Sounds scary, right? Well, it would be except that the levels of hormones that make it into a serving of beef is miniscule. There is a much greater quantity of estrogen in eggs and cabbage, for example, than in beef. Furthermore, the amount of estrogen in 6 oz. of beef, 3.8 ng, is dwarfed by the total amount of estrogen the tyical male (human) will produce in a day, 100,000 ng. So the hormone argument is  weak in my opinion.

However, the carcinogen argument is not so easily explained away. This argument stems from the fact that beef, when grilled at high temperatures, produces carcinogens such as heterocyclic amines (HCA’s) and benzopyrene. For example, Prevention magazine (3/06, p. 67) reported that one study showed that those who ate the most HCA’s and benzopyrene had a 2.4 times increase in their level of pancreatic cancer risk. Other studies have also shown red meat and/or HCA’s strongly associated with increased prostate cancer.

Animal studies have shown additional problems: HCA’s mutate prostate DNA in rodents for example. And researchers have also noted that HCA’s cause DNA mutation in the colon. So beware:  the longer (or hotter) that you cook beef, the more HCA’s and other carcinogens that you get.

So it’s obvious that HCA’s lead to prostate cancer, right? Well, yes and no. In fairness, some studies have shown the opposite, that is that HCA’s do NOT lead to prostate cancer. However, the general consensus among the nutritional community is considerable caution when the discussion of beef cooked at high temperatures.

I should also mention that one recent study showed that many common marinades will very significantly lower the amount of HCA’s (between 57 and 88 percent) produced when the beef was grilled at high temperatures. [4]  The most successful marinades were composed of spices from the mint family such as basil, thyme, mint, rosemary, savory, sage, oregano and marjoram. These herbs are all rich in three key antioxidant compounds – carnosic acid, carnosol and rosmarinic acid – that appear to be behind the inhibition of heterocyclic amines on the surface of the meat.  Of course, it should be noted, that this still left a significant amount of HCA’s on the meat.  Even an 88 percent reduction could leave someone with an unnecessarily high exposure to prostate and pancreatic cancers over a decade or two of eating cooked up marinaded meats.

The omega-6 and omega-3 argument is even more problematic.  Virtually all of today’s beef is not range fed but rather grain fed.  Grains are high in omega-6’s which leads to fatty tissue marbled with omega-6’s in our beef supply.  (Range fed animals, which feed off natural grasses, will have a much more healthy quantity of omega-3’s in their tissues.) What is the concern here?  Well, researchers at Wake Forest found that prostate cancer (in mice) was higher than normal with an omega-6 diet and lower than normal with an omega-3 based diet.  In other words, omega-6’s appear to promote prostate cancer and omega-3’s inhibit prostate cancer. [5]

Finally, modern cows are often sedentary and bred and fed to be extremely “fatty”.  Modern livestock is generally ridiculously high in fat content. For example, muscle tissue on a buffalo is about 3% fat.  But a modern, domesticated cow has been bred to be between 25-35% fat. Similarly, a wild pig is 1-3% fat, while a domestic pig is an astronomical 38-46% fat.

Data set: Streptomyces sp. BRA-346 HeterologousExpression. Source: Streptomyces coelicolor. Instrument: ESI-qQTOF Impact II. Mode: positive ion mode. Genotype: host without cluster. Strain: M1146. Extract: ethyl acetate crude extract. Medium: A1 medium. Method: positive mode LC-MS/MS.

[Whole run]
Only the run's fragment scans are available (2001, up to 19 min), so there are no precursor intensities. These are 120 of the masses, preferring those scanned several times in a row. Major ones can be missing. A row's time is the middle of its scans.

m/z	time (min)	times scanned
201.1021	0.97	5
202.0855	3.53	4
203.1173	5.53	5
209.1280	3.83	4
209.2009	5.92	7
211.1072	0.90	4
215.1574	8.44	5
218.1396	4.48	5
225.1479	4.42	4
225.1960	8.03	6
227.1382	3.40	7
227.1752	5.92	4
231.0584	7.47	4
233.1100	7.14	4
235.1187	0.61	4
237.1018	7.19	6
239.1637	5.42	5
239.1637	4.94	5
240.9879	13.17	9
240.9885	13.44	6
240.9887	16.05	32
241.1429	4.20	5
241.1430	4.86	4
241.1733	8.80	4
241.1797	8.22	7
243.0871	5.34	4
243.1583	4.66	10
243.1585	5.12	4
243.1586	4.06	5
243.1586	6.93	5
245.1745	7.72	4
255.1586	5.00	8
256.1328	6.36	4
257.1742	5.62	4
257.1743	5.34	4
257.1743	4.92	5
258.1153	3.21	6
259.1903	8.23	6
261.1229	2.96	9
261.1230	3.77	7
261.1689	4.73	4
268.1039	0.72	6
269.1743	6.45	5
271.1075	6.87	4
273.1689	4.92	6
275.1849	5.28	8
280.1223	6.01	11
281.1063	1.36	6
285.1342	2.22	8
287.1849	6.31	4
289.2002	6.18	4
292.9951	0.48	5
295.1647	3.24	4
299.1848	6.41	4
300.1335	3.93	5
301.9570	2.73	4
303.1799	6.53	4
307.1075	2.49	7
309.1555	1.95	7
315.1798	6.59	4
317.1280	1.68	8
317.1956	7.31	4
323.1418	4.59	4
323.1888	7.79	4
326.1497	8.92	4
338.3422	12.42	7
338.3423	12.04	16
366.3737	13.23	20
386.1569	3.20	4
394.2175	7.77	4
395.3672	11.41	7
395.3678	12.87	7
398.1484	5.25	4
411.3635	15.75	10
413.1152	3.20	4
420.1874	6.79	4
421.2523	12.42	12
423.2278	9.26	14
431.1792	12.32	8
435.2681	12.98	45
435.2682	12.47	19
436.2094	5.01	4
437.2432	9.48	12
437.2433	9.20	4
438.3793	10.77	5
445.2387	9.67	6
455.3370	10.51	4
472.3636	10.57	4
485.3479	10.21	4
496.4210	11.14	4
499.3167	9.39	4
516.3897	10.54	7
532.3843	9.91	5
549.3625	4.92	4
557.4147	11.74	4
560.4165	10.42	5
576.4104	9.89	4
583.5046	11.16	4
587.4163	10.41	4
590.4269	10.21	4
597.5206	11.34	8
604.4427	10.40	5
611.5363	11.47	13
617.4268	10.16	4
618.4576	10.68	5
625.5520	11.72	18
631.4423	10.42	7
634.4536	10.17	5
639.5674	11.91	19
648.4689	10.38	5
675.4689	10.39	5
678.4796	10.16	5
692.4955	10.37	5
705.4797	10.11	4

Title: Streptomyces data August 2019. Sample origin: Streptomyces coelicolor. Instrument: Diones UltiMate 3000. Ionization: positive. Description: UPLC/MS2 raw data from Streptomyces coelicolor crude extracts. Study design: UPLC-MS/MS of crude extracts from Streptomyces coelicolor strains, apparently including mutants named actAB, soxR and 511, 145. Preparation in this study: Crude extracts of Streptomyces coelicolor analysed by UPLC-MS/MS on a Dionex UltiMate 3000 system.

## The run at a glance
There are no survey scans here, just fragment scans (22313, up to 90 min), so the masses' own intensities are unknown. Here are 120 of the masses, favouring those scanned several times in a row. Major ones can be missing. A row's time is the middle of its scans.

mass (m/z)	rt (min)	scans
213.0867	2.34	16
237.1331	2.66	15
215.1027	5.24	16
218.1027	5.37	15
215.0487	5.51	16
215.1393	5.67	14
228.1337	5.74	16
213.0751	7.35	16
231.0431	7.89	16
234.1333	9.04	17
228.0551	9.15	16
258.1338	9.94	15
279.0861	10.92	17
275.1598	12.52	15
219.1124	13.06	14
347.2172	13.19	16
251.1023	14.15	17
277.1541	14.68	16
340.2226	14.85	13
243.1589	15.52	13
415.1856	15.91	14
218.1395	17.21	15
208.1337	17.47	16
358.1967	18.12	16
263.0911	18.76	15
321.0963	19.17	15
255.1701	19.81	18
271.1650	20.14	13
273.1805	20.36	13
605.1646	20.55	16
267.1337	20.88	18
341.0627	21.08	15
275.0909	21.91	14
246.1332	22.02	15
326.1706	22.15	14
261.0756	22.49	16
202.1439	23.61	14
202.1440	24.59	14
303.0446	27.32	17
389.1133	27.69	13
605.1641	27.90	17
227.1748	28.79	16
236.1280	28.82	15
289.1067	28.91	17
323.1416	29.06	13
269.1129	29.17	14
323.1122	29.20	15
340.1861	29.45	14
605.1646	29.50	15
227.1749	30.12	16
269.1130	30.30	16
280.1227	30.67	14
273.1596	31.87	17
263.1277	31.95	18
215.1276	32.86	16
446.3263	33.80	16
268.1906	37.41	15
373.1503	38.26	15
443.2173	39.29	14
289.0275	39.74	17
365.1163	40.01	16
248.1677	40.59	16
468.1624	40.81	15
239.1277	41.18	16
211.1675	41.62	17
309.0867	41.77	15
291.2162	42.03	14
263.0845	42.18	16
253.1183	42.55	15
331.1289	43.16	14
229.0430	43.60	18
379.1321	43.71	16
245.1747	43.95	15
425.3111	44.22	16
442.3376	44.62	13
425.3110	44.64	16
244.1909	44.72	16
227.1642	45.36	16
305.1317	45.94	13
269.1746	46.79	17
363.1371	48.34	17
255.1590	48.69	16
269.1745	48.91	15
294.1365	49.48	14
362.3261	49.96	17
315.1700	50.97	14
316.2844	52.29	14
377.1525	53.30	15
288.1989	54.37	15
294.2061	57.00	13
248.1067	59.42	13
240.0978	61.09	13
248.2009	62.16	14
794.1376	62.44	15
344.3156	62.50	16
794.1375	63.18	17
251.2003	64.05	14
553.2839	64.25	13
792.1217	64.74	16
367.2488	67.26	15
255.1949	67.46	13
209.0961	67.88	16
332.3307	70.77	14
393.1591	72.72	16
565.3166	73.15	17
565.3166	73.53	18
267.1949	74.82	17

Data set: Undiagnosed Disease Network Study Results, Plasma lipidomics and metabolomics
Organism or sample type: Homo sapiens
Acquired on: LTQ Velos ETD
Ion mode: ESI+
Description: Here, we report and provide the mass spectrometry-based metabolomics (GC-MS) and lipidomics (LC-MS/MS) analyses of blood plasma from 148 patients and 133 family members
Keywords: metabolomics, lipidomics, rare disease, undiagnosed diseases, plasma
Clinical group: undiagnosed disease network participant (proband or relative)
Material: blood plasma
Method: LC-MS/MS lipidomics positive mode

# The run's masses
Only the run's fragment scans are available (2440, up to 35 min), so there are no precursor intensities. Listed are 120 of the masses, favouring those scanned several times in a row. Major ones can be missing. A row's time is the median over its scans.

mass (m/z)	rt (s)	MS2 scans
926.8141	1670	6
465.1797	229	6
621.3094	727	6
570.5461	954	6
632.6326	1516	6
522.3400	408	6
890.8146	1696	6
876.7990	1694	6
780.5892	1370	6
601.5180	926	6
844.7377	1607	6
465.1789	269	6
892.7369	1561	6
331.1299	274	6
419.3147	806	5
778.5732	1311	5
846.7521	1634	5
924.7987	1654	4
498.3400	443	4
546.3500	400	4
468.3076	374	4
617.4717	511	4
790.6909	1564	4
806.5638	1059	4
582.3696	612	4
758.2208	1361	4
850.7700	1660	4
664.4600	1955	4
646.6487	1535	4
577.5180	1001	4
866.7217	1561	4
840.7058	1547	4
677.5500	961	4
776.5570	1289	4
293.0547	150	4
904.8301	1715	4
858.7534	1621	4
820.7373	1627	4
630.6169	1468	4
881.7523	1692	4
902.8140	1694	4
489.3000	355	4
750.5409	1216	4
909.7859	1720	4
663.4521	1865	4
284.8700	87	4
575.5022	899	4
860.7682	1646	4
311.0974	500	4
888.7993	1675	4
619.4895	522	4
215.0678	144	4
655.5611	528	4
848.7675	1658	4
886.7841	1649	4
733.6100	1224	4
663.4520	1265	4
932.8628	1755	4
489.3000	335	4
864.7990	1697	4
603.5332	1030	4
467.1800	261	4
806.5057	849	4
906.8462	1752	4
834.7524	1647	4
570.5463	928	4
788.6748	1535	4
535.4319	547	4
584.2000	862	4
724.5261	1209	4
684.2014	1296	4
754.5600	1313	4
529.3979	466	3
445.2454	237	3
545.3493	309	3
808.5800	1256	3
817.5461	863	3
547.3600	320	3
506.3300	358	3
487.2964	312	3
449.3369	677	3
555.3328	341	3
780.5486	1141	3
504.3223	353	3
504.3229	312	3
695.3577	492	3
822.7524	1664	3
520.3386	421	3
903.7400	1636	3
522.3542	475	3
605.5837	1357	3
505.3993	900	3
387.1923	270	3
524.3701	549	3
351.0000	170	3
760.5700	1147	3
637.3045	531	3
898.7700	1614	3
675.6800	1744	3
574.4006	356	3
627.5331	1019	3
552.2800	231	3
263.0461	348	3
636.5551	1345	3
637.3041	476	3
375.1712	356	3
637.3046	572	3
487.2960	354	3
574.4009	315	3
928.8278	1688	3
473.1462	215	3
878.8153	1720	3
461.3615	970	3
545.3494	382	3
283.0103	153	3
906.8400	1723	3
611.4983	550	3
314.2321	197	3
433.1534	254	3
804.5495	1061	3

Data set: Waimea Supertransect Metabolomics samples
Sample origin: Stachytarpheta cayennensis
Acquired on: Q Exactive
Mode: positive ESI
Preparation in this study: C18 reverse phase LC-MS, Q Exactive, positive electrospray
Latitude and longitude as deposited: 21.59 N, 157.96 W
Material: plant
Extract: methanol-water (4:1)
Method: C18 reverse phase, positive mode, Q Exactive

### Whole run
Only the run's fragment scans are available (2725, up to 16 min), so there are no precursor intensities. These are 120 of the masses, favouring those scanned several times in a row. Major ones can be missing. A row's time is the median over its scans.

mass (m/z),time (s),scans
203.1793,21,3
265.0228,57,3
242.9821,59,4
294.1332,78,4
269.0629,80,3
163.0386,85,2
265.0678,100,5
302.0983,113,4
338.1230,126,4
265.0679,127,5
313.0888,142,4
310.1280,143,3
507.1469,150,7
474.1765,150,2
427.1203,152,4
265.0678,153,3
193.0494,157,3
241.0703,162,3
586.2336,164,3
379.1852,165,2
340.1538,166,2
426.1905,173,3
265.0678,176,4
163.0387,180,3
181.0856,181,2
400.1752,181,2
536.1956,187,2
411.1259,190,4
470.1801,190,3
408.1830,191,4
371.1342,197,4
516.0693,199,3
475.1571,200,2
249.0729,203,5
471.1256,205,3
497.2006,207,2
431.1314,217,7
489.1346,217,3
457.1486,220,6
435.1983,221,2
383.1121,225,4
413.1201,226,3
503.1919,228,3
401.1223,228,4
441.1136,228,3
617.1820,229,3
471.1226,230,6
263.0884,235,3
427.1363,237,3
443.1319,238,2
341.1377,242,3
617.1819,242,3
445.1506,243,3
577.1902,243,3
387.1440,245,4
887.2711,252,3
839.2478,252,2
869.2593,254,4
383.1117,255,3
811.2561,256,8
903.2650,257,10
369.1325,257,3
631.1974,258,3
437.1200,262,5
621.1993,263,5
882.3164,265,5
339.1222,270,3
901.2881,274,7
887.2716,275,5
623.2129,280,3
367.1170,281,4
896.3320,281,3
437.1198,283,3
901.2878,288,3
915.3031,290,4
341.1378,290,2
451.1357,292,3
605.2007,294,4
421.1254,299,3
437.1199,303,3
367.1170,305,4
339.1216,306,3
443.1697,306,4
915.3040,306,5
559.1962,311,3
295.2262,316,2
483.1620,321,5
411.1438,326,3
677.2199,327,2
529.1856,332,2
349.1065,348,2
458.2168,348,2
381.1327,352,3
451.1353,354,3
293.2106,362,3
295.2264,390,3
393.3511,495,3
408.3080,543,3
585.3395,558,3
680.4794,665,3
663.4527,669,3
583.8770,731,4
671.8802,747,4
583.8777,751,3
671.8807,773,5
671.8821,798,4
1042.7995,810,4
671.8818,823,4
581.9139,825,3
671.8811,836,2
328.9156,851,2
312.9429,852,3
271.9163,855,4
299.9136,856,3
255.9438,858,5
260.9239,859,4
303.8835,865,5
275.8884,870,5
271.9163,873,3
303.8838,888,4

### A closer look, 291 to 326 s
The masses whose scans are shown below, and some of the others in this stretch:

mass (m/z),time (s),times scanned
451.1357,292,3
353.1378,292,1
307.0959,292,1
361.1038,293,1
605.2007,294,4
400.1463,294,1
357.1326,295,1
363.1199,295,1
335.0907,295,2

Unfortunately, the extremely fatty tissues of modern beef are going to be loaded with saturated fat.  Saturated fat will do a nice job of raising your testosterone, but unfortunately it’s brutal on the arteries.  It literally creates a temporarly hardening or stiffening of the arteries.  This is the opposite of what you want for good erections.  Good erections come from veins and vessels that can expand easily and let blood flow into the penis.  That’s also critical for protection against heart attacks and high blood pressure as well.

The bottom line is that saturated fat is associated with decreased endothelial function. After a large saturated fat meal, endothelial function can be decreased by as much as half. This is NOT what the typical middle aged guy needs in his life. I discuss the whole saturated fat issue in more detail here.

So, if you bake a lean, range-fed piece of beef that was cooked slowly, then you might be in good shape. It would tend to be low in saturated fat, high in omega-3’s and would probably even yield a small testosterone boost.  But how many men are going to do that?!

So, unfortunately, what should be one of nature’s healthiest and most testosterone-boosting foods has been morphed by modern livestock businesses into a food that places us steak-loving males at risk for prostate cancer and endothelial dysfunction.  For this reason, my recommendation is to eat beef sparingly.  Remember:  most of you reading this need to actually clean out your arteries, something the Ornish Diet will do.  The last thing you need is a bunch of saturated sludging around.  In fact, if you have any Erectile Dysfunction, try going without saturated fat for a couple of weeks:  you will probably see improvement from just that alone.


1) J of Nutr,2004,134:1887-1893

2) J of Nutr,2006,136:2568-2573

3) Inflammation Nation, by David Chilton, Ph. D., 2006, p. 81, 92, 94, 95.

4) J of Food Science, Aug 2008, (73)6,T100-T105(1)

5) Journ Clin Invest, 117(7):1866-1875, Jul 2 2007

6) Inflammation Nation, by David Chilton, Ph. D., 2006, p. 92.

7) J Agric Food Chem, 2009, 57(2):471–477, “Angiotensin I Converting Enzyme Inhibitory Peptides from Simulated in Vitro Gastrointestinal Digestion of Cooked Eggs”


9) Consumer Reports on Health, Oct 2009, p. 3.

10) Journal Nutrition 137:363-367, 2007